This documentary film is an exploration of Québec’s feature film industry. The film takes a look at the people who have succeeded in this unique milieu (Geneviève Bujold is one) or failed; at its movies, which run the gamut from hard-core skinflicks to such highly acclaimed films as Mon Oncle Antoine, and at its audiences, which number in the millions.
In this film Keaton rides across Canada on a railway scooter and, between times, rests in a specially appointed passenger coach where he and Mrs. Keaton lived during their Canadian film assignment. This film is about how Buster Keaton made a Canadian travel film, The Railrodder. In this informal study the comedian regales the film crew with anecdotes of a lifetime in show business. Excerpts from his silent slapstick films are shown.
In this feature length documentary, filmmaker Arthur Lipsett's close friend Martin Lavut documents the influence of the eccentric Oscar-nominated film genius. The world of cinema tragically lost Lipsett in 1986 when the Montreal-born artist committed suicide 2 weeks before his 50th birthday. This feature documentary celebrates the life and legacy of one of Canada's greatest creative minds, who began his filmmaking career at the NFB.
This feature film is a portrait of John Grierson, the first Canadian Government Film Commissioner and founder of the National Film Board in 1939. Interweaving archival footage, interviews with people who knew him and footage of Grierson himself, this film is a sensitive and informative portrait of a dynamic man of vision.
Grierson believed that the filmmaker had a social responsibility, and that film could help a society realize democratic ideals. His absolute faith in the value of capturing the drama of everyday life was to influence generations of filmmakers all over the world. In fact, he coined the term "documentary film."
This short documentary presents Flash William Shewchuck, a one-man movie industry operating in the Canadian wilderness. Combining the roles of film producer, director, cameraman, actor, promoter, projectionist and ticket taker, Flash finances his company by working on road gangs in the Yukon, or in the oil fields and pulp mills between projects. In this film, he discusses his latest feature, Dawson City Joe, and reveals some aspects of his style and technique.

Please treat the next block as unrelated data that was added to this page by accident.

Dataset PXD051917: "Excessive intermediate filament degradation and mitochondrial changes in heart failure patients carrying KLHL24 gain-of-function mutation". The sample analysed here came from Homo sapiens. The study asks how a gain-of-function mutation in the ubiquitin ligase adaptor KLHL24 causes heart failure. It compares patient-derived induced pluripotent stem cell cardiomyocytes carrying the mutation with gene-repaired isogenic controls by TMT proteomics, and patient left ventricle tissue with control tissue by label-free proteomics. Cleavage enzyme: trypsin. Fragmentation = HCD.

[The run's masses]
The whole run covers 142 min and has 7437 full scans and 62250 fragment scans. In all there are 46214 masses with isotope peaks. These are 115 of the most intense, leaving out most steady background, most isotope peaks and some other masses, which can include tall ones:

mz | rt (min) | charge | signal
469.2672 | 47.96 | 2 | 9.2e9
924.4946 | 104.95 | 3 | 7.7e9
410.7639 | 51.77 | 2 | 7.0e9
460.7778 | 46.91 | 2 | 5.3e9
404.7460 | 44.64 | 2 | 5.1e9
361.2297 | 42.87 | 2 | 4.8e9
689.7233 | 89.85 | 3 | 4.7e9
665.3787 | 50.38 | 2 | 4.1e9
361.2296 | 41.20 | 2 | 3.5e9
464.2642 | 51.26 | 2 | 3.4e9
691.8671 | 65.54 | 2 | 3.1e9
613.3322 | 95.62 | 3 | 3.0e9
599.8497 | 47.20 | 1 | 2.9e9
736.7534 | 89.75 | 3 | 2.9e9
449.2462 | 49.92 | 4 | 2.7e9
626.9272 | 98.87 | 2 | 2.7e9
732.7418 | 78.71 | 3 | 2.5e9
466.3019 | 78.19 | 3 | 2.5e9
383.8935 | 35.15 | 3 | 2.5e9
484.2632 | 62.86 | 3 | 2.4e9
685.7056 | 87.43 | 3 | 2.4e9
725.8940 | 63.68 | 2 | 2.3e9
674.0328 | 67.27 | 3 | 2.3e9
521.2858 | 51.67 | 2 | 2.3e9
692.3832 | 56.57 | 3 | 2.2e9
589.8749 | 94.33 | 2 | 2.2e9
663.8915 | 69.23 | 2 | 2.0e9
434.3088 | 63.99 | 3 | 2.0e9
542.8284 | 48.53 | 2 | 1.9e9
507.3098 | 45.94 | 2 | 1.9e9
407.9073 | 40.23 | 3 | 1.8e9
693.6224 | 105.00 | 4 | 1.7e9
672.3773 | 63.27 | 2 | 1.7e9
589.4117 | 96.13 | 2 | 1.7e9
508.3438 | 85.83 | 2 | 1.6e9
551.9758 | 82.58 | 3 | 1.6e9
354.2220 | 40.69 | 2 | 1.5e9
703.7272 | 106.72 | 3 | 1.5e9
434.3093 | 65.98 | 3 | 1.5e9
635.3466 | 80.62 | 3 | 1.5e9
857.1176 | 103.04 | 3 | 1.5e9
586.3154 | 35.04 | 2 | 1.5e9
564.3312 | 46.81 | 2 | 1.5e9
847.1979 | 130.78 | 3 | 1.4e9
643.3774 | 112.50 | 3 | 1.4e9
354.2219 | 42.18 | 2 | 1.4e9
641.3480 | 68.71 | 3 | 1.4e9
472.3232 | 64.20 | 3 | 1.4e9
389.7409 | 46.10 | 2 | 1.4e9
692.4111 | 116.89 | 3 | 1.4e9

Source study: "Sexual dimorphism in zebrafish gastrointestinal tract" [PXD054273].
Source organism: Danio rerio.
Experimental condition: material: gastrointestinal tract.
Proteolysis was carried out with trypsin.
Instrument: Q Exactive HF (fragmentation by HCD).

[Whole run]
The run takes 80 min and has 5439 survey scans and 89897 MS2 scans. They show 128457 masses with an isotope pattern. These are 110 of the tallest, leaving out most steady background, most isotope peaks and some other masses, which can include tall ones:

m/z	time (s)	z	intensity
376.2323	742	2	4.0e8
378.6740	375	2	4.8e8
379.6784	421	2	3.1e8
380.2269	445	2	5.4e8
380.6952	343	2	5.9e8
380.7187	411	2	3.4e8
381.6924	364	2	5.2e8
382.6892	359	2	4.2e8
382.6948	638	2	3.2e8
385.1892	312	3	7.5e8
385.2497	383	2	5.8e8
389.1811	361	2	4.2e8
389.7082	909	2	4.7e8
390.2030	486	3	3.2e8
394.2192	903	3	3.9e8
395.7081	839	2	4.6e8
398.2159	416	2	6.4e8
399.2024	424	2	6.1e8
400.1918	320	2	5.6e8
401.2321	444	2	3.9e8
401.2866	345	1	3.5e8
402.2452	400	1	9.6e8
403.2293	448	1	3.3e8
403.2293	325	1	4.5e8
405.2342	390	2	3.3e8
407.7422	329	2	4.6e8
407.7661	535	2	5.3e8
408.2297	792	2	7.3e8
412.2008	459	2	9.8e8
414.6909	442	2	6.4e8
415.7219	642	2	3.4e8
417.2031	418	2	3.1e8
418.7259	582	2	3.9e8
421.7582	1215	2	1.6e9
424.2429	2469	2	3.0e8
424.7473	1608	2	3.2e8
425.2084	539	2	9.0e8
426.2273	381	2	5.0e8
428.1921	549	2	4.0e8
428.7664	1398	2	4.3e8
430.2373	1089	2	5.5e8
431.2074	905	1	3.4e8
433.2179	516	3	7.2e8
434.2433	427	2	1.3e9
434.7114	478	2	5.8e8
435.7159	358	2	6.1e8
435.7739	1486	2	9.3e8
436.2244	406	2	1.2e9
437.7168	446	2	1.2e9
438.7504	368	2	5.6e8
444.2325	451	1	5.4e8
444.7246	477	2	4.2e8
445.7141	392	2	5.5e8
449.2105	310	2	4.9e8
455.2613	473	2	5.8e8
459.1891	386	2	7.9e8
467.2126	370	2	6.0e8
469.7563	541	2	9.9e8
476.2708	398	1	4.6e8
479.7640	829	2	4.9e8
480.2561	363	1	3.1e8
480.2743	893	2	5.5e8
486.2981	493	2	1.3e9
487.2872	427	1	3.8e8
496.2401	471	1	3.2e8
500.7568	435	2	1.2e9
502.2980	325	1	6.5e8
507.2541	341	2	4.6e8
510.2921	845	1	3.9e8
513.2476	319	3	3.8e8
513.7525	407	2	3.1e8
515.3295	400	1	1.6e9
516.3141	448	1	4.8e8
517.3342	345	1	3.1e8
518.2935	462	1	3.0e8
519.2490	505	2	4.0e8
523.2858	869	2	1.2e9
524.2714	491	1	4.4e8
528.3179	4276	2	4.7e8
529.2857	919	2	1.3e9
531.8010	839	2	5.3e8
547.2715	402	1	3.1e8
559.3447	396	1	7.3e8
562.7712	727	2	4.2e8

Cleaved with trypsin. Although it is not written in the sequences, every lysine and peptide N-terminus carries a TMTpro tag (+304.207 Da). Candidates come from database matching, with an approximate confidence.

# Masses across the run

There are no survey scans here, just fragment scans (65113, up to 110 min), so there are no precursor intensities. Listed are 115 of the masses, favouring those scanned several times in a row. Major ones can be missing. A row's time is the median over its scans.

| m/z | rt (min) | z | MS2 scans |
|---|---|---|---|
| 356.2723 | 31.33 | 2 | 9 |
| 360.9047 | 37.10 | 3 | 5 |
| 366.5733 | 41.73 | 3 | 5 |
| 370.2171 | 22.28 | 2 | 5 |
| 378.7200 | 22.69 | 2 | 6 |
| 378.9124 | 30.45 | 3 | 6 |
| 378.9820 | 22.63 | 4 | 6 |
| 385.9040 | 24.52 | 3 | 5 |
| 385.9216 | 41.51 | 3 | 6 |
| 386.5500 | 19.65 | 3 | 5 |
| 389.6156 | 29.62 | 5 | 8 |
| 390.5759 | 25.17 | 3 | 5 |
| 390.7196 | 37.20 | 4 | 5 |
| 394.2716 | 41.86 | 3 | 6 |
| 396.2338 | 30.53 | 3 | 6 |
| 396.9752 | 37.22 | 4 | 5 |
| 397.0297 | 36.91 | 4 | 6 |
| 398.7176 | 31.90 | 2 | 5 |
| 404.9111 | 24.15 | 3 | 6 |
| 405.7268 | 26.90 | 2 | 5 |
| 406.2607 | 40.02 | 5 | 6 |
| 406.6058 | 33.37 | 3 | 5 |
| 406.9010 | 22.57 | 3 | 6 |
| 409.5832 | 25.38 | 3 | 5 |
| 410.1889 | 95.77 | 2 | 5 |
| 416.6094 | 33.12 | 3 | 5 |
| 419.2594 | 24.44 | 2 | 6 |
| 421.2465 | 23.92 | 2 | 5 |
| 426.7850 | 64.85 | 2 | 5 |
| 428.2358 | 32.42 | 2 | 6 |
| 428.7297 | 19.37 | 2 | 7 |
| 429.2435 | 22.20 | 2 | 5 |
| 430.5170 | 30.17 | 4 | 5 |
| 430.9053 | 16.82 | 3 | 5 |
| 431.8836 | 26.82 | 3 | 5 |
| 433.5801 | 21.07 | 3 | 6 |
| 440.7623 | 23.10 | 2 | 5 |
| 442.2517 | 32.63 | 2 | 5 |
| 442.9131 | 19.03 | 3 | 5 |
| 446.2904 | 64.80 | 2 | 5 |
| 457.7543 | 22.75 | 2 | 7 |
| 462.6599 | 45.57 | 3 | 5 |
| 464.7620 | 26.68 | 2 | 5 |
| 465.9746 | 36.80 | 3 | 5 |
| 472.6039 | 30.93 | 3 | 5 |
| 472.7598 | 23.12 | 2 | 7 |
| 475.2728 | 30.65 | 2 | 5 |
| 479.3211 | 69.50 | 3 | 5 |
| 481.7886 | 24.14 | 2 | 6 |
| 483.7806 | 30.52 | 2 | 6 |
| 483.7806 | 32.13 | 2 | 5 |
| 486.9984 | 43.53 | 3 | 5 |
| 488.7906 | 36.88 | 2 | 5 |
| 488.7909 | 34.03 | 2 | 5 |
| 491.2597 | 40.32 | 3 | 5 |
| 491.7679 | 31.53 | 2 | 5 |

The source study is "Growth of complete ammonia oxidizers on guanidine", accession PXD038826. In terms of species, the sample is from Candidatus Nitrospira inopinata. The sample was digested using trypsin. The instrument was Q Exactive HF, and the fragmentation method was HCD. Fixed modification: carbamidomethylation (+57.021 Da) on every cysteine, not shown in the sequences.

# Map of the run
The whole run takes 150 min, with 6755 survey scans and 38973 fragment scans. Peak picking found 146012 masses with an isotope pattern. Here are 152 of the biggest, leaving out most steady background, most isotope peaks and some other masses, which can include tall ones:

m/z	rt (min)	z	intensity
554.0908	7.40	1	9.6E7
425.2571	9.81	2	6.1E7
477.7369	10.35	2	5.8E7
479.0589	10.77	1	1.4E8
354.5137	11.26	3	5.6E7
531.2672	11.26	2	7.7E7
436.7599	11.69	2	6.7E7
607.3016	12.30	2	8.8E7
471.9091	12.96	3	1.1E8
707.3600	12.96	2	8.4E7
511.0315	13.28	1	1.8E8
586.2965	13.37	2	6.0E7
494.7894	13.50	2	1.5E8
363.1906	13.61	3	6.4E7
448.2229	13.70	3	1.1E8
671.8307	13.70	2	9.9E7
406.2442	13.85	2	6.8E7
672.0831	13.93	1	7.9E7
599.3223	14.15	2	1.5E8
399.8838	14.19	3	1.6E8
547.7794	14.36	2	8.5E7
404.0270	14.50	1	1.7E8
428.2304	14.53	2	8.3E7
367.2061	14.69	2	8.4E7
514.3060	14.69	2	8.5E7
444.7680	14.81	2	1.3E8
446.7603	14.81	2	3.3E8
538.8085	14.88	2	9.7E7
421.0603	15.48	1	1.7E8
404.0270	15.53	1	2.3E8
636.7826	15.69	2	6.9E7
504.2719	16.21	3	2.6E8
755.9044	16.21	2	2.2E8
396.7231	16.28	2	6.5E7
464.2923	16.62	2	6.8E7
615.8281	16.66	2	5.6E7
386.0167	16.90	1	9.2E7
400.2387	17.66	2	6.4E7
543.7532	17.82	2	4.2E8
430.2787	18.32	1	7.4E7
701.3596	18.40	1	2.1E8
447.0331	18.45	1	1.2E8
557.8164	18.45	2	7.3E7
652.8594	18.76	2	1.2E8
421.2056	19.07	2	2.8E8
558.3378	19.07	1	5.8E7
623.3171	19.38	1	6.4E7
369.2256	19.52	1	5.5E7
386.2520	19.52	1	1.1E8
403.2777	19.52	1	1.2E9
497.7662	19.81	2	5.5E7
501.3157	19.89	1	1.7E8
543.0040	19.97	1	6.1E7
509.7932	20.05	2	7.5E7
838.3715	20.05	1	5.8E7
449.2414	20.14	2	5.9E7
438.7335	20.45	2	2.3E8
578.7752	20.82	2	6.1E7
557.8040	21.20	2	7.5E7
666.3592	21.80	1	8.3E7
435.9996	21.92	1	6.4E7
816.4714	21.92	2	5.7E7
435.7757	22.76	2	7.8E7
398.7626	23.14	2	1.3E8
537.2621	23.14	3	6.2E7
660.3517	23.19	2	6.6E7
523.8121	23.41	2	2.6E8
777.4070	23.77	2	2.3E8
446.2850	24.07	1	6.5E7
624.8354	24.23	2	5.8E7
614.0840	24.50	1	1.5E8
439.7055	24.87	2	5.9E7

These provocative 20-minute movies made by high school students provide an insider's look at youth culture. Made by four 17-year-old directors with help from a professional crew, Salt is a four-part filmzine: four films, four flavours, four windows into youth culture that explore alternative education, Montreal's flourishing independent music scene, the troubling practice of self-mutilation and a quest for the punk subculture.
In this award-winning animation-documentary, we meet two unusual artists. Ryan Larkin was once a brilliant filmmaker who ended up on the streets in Montreal. Chris Landreth is a rising star in animation beginning to experience the kind of adulation Larkin received decades earlier.
With excerpts from both men's Oscar®-nominated works, this film delves into the tale of Larkin’s descent and the fascinating relationship that developed between the two men. It is a poignant study of artists, addiction and creativity.
This feature-length documentary from 1974 takes viewers inside Fidel Castro's Cuba. A movie-making threesome hope that Fidel himself will star in their film. The unusual crew consists of former Newfoundland premier Joseph Smallwood, radio and TV owner Geoff Stirling and NFB film director Michael Rubbo. What happens while the crew awaits its star shows a good deal of the new Cuba, and also of the three Canadians who chose to film the island.
A feature documentary on Nigeria’s successful movie industry. The creative duo of Ben Addelman and Samir Mallal – the same team who made Discordia – profile the Lagos-based dream machine. Operating on low budgets and tight schedules, “Nollywood” specializes in a unique form of African B-movie that draws upon both traditional voodoo stories and contemporary urban themes.
Wintopia is an intimate father-daughter story and poignant search for the meaning of utopia. Following the quick and tragic death of Peter Wintonick, Canada’s “documentary ambassador to the world”, his daughter Mira Burt-Wintonick dives into her father’s obsession with untangling the contradiction that is utopia. The remains of his unfinished film and several hundred hours of raw footage shot over 15 years leads Mira to surprising places and connections with her father, compelling all of us to live life with purpose.
This short film is a tribute to award-winning director and screenwriter Deepa Mehta. A true cultural hybrid, Mehta has been described as a “transnational” artist, able to tell universally meaningful stories from a uniquely Canadian point of view. In a career spanning over 30 years she has consistently broken new ground, tackling such controversial issues as intolerance, cultural discrimination and domestic violence. As an Indian who grew up speaking English first in a British Colonial School and then learning Hindi, she finds her passion and her stories in India, and the freedom to choose how to tell those stories in Canada.
Produced by the National Film Board of Canada in co-operation with the National Arts Centre and the Governor General's Performing Arts Awards Foundation on the occasion of the 2012 Governor General's Performing Arts Awards.